These are not necessarily the best of the best of ’00 to ’09. I’m sure I’ve forgotten a tonne and missed even more. And I know for a fact that I am heavily biased towards any character in a cape. Take the following with a grain of salt. In no particular order:
* Mark Millar
became my new writer-to-watch when I discovered Wanted
(Top Cow Comics, 2003/2004). Forget the movie adaptation; an Earth run by super-villains is both intriguing and violent. Our “hero” is a failure of a man, until he’s informed he’s the son of the world’s greatest killer. Then the bullets fly. But he’s also on my watch list because of…
* …The Civil War
mini-series (Marvel Comics, 2006/2007). All super-people are blamed for the tragic deaths of hundreds of civilians. America demands government control: the Super-Human Registration Act. Any Cape that does not publicly register their secret identity is branded a traitor. Teams are torn apart, bizarre allegiances are made. And it all leads up to some of the darkest moments in Marvel history.
* Neil Gaiman
, whose works are often more dreamlike than super-heroic, surprised everyone with his re-envisioning of the Marvel universe. Four hundred years early. Marvel 1602
(Marvel Comics, 2003) takes our post-modern Capes and places them in the court of Queen Elizabeth. Beautifully illustrated and curiously plotted, this tale remains true to the characters and yet true to the period.
* Speaking of history, Alan Moore‘s League of Extraordinary Gentlemen
(America’s Best Comics, 2000 / Top Shelf, 2002) is a mash-up of the best Victorian adventure tales . Like most of Moore’s work, the first two volumes are compelling and clever, but quickly turns indulgent and weird. Nonetheless, this series dazzles with its literary references.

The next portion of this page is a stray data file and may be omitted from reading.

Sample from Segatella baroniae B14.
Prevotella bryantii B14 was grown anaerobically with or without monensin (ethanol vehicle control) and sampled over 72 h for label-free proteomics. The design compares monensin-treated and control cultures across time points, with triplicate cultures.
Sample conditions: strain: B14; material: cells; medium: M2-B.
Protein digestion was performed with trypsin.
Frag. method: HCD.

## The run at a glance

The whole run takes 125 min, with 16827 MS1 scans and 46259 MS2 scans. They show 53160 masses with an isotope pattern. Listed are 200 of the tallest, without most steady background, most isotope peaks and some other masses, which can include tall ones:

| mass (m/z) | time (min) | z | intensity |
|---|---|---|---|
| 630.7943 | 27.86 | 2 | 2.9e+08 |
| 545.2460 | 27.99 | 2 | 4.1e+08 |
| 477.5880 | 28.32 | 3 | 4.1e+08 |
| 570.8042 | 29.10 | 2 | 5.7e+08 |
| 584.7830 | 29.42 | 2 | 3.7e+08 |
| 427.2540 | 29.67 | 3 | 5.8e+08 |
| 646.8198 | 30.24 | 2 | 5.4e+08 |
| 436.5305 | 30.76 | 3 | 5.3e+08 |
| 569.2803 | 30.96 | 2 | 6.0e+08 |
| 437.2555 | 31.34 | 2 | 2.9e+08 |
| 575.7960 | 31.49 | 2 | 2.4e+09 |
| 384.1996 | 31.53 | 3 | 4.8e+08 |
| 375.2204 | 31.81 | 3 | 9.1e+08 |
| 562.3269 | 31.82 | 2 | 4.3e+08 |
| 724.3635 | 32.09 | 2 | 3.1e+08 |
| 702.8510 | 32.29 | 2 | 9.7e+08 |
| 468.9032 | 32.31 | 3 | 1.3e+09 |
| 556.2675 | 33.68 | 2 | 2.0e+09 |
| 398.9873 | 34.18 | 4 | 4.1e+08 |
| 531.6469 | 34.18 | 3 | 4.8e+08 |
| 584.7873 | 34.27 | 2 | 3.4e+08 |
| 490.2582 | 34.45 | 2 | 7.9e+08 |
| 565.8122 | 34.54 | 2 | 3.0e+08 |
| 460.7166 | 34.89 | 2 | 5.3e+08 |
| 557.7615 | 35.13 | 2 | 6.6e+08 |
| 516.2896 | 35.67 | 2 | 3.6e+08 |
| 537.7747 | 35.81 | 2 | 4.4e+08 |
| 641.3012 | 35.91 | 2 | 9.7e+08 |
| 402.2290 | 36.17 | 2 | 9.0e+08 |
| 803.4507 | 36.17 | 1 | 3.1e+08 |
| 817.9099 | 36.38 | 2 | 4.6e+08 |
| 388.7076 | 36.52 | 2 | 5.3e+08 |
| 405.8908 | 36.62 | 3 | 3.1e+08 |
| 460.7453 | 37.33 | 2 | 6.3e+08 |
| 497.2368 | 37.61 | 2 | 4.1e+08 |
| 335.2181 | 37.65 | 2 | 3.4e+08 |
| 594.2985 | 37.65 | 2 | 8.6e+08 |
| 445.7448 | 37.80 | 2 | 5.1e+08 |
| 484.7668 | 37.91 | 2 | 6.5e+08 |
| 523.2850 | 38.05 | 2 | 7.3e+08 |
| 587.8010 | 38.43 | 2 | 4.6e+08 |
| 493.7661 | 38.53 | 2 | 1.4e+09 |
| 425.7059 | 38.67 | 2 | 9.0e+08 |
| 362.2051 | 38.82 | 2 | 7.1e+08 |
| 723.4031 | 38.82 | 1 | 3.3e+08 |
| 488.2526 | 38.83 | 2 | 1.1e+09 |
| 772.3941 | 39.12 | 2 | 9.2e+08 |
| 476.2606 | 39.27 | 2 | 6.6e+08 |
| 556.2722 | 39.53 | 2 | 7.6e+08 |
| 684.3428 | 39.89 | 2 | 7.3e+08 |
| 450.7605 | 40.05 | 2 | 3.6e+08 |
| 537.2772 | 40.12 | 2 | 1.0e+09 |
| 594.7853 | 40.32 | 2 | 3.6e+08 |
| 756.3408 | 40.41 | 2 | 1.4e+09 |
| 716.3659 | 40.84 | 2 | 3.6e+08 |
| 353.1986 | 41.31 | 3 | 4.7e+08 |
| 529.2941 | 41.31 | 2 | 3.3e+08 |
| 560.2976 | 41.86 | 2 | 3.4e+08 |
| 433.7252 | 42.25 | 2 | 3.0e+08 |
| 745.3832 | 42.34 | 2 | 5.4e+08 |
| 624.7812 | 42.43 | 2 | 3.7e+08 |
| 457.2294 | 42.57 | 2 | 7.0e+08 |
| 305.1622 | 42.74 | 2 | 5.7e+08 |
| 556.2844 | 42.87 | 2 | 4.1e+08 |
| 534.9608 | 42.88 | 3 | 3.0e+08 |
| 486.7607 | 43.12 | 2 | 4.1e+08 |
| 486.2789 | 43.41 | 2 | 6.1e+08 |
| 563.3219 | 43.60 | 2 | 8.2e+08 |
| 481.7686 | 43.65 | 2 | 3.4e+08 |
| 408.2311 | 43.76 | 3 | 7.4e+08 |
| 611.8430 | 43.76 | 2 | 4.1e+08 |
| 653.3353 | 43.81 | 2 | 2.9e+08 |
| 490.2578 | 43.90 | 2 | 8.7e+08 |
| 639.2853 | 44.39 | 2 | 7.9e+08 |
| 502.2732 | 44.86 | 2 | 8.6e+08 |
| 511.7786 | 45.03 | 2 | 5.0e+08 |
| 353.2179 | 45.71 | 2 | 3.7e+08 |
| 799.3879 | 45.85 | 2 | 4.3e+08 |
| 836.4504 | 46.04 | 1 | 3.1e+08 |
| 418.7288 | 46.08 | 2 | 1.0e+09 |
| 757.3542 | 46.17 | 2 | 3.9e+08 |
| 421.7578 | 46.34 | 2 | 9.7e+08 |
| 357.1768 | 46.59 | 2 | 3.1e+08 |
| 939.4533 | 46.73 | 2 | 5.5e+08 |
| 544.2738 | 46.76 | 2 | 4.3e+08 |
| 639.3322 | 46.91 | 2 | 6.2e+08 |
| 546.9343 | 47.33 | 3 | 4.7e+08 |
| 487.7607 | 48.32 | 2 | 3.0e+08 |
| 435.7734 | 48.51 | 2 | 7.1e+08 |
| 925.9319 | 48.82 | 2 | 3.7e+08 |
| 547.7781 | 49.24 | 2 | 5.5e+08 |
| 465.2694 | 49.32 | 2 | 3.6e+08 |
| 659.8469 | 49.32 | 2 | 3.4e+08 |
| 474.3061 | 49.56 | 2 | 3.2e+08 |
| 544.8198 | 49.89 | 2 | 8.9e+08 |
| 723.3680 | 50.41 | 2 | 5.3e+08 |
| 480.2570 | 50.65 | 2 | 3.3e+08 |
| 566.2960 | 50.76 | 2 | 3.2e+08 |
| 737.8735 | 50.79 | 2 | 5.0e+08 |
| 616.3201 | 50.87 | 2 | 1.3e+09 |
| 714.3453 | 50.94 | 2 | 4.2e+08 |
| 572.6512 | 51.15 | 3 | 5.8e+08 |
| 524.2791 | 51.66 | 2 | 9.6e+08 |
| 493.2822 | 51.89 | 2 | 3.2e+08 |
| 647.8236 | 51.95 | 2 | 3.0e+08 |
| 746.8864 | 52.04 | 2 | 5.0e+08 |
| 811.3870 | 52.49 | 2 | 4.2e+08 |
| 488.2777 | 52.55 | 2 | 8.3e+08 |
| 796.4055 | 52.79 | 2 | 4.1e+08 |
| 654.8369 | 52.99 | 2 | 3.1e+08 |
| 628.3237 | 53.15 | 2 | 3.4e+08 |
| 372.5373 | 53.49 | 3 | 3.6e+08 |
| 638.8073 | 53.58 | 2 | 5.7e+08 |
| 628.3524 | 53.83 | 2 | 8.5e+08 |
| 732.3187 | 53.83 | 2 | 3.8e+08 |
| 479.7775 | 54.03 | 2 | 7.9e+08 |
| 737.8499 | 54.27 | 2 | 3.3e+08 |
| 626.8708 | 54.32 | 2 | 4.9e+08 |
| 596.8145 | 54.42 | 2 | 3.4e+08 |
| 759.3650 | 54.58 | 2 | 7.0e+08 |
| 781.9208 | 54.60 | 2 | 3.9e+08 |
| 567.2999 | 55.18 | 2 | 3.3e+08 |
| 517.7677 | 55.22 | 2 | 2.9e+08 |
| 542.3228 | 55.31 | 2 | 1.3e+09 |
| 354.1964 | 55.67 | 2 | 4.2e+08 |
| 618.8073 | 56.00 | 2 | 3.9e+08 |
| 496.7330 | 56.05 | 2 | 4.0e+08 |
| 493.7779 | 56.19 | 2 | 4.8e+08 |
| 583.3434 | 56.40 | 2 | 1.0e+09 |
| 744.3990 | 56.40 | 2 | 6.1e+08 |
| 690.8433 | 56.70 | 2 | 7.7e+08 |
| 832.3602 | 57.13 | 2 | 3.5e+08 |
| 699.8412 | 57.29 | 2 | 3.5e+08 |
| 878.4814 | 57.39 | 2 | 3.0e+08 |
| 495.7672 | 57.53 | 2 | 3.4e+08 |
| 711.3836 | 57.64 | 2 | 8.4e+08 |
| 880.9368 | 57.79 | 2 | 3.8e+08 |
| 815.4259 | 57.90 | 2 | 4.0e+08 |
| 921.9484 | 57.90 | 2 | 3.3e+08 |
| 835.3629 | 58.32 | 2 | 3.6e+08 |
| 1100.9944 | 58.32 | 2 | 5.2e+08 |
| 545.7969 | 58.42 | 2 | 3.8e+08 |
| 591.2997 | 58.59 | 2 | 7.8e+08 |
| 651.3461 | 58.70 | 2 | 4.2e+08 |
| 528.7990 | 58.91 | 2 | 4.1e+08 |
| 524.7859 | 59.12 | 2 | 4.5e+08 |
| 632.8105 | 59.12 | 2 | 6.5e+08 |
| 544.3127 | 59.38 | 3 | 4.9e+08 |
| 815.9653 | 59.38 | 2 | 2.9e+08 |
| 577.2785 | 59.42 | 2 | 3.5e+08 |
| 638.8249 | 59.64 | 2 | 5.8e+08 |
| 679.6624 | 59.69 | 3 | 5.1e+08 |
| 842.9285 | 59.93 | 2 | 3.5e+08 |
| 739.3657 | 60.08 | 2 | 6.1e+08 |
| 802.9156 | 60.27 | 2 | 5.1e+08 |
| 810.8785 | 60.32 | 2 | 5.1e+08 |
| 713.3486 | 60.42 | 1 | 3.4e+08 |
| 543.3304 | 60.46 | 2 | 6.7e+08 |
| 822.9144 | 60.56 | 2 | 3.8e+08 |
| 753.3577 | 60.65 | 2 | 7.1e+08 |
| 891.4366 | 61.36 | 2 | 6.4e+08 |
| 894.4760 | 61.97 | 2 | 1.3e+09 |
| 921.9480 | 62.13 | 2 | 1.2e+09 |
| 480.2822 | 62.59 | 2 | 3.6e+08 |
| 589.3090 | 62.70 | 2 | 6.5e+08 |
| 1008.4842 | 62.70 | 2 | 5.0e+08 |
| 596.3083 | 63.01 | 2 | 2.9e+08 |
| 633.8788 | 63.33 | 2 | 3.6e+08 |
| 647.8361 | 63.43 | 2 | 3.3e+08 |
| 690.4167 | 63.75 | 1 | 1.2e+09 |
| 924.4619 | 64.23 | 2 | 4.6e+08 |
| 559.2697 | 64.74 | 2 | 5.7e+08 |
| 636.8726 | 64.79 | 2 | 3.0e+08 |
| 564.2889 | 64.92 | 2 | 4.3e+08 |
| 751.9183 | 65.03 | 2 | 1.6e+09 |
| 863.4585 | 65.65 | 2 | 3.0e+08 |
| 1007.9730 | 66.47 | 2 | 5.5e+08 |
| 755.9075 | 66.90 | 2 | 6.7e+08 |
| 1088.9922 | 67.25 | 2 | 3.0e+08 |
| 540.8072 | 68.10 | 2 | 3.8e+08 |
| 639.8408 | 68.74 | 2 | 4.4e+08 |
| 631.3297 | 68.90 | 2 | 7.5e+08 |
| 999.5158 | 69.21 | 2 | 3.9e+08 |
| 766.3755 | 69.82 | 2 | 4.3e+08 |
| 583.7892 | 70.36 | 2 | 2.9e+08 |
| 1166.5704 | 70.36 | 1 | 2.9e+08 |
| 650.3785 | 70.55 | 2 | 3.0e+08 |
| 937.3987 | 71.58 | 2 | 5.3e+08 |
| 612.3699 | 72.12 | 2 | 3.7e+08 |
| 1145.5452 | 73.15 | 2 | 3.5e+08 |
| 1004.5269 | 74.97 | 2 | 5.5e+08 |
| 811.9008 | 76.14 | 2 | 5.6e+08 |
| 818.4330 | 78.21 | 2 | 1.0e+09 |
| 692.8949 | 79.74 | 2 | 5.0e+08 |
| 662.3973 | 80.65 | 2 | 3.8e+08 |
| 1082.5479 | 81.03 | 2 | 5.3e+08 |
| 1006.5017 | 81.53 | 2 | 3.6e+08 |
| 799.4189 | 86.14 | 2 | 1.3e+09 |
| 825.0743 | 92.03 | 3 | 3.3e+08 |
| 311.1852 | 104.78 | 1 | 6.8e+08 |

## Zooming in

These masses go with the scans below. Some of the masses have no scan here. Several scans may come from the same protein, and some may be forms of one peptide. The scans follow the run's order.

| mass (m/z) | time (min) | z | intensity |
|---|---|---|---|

* More modern, and for Canadian content, check out Darwyn Cooke’s DC: the New Frontier
(DC comics, 2004). Two volumes summarize the entire Silver Age of DC comics…15 years in a solid, 50’s kitch
* And looking to the future, WE3
(new copies to be ordered
) (Vertigo, 2004) is Grant Morrison’s
terrifying take on the future of war. Imagine: An Incredible Journey
(Carl Burger, 1961) where the pets are armed with guns and cyber
-implants! Bloody and tragic, and sadly not outside the realm of possibility. But then, who wouldn’t want a robo
-bunny with grenades?
Fans of fairy tales, legends and lore, myth, magic and mayhem will find exactly all these things and more in the on-going comic book series Fables.…
* Fans of writer/director/producer Joss Whedon
received two amazing surprises in the Oughts
. With his TV show Buffy the Vampire Slayer canceled in its 7th
season, the gang re-appeared in Buffy: Season 8
(Dark Horse Comics, 2007). What happens to the world when any girl could be a slayer? What happens when vampires become media darlings? What happens when the military declares war on magic? And also from Joss Whedon
* …Astonishing X-Men Series 3
(Marvel comics, 2004). Spanning four volumes, the world’s mightiest mutants revel in John Cassaday’s
wonderful art and Whedon
exceptional writing. The team reforms, new and old villains arise, a dead hero returns and another dies. And Wolverine makes dollies.
* Last on my list (and quite possibly my number 1) is an entirely new series, practically its own brand. Running strong since its inception in 2000, Ultimate Marvel
is a re-imagining
of key characters, distilled and modernized. Top-rated artists and writers bring classic super-human stories to a new generation by darkening the heroes, sympathizing with the villains, and telling tales avoided in the core Marvel series.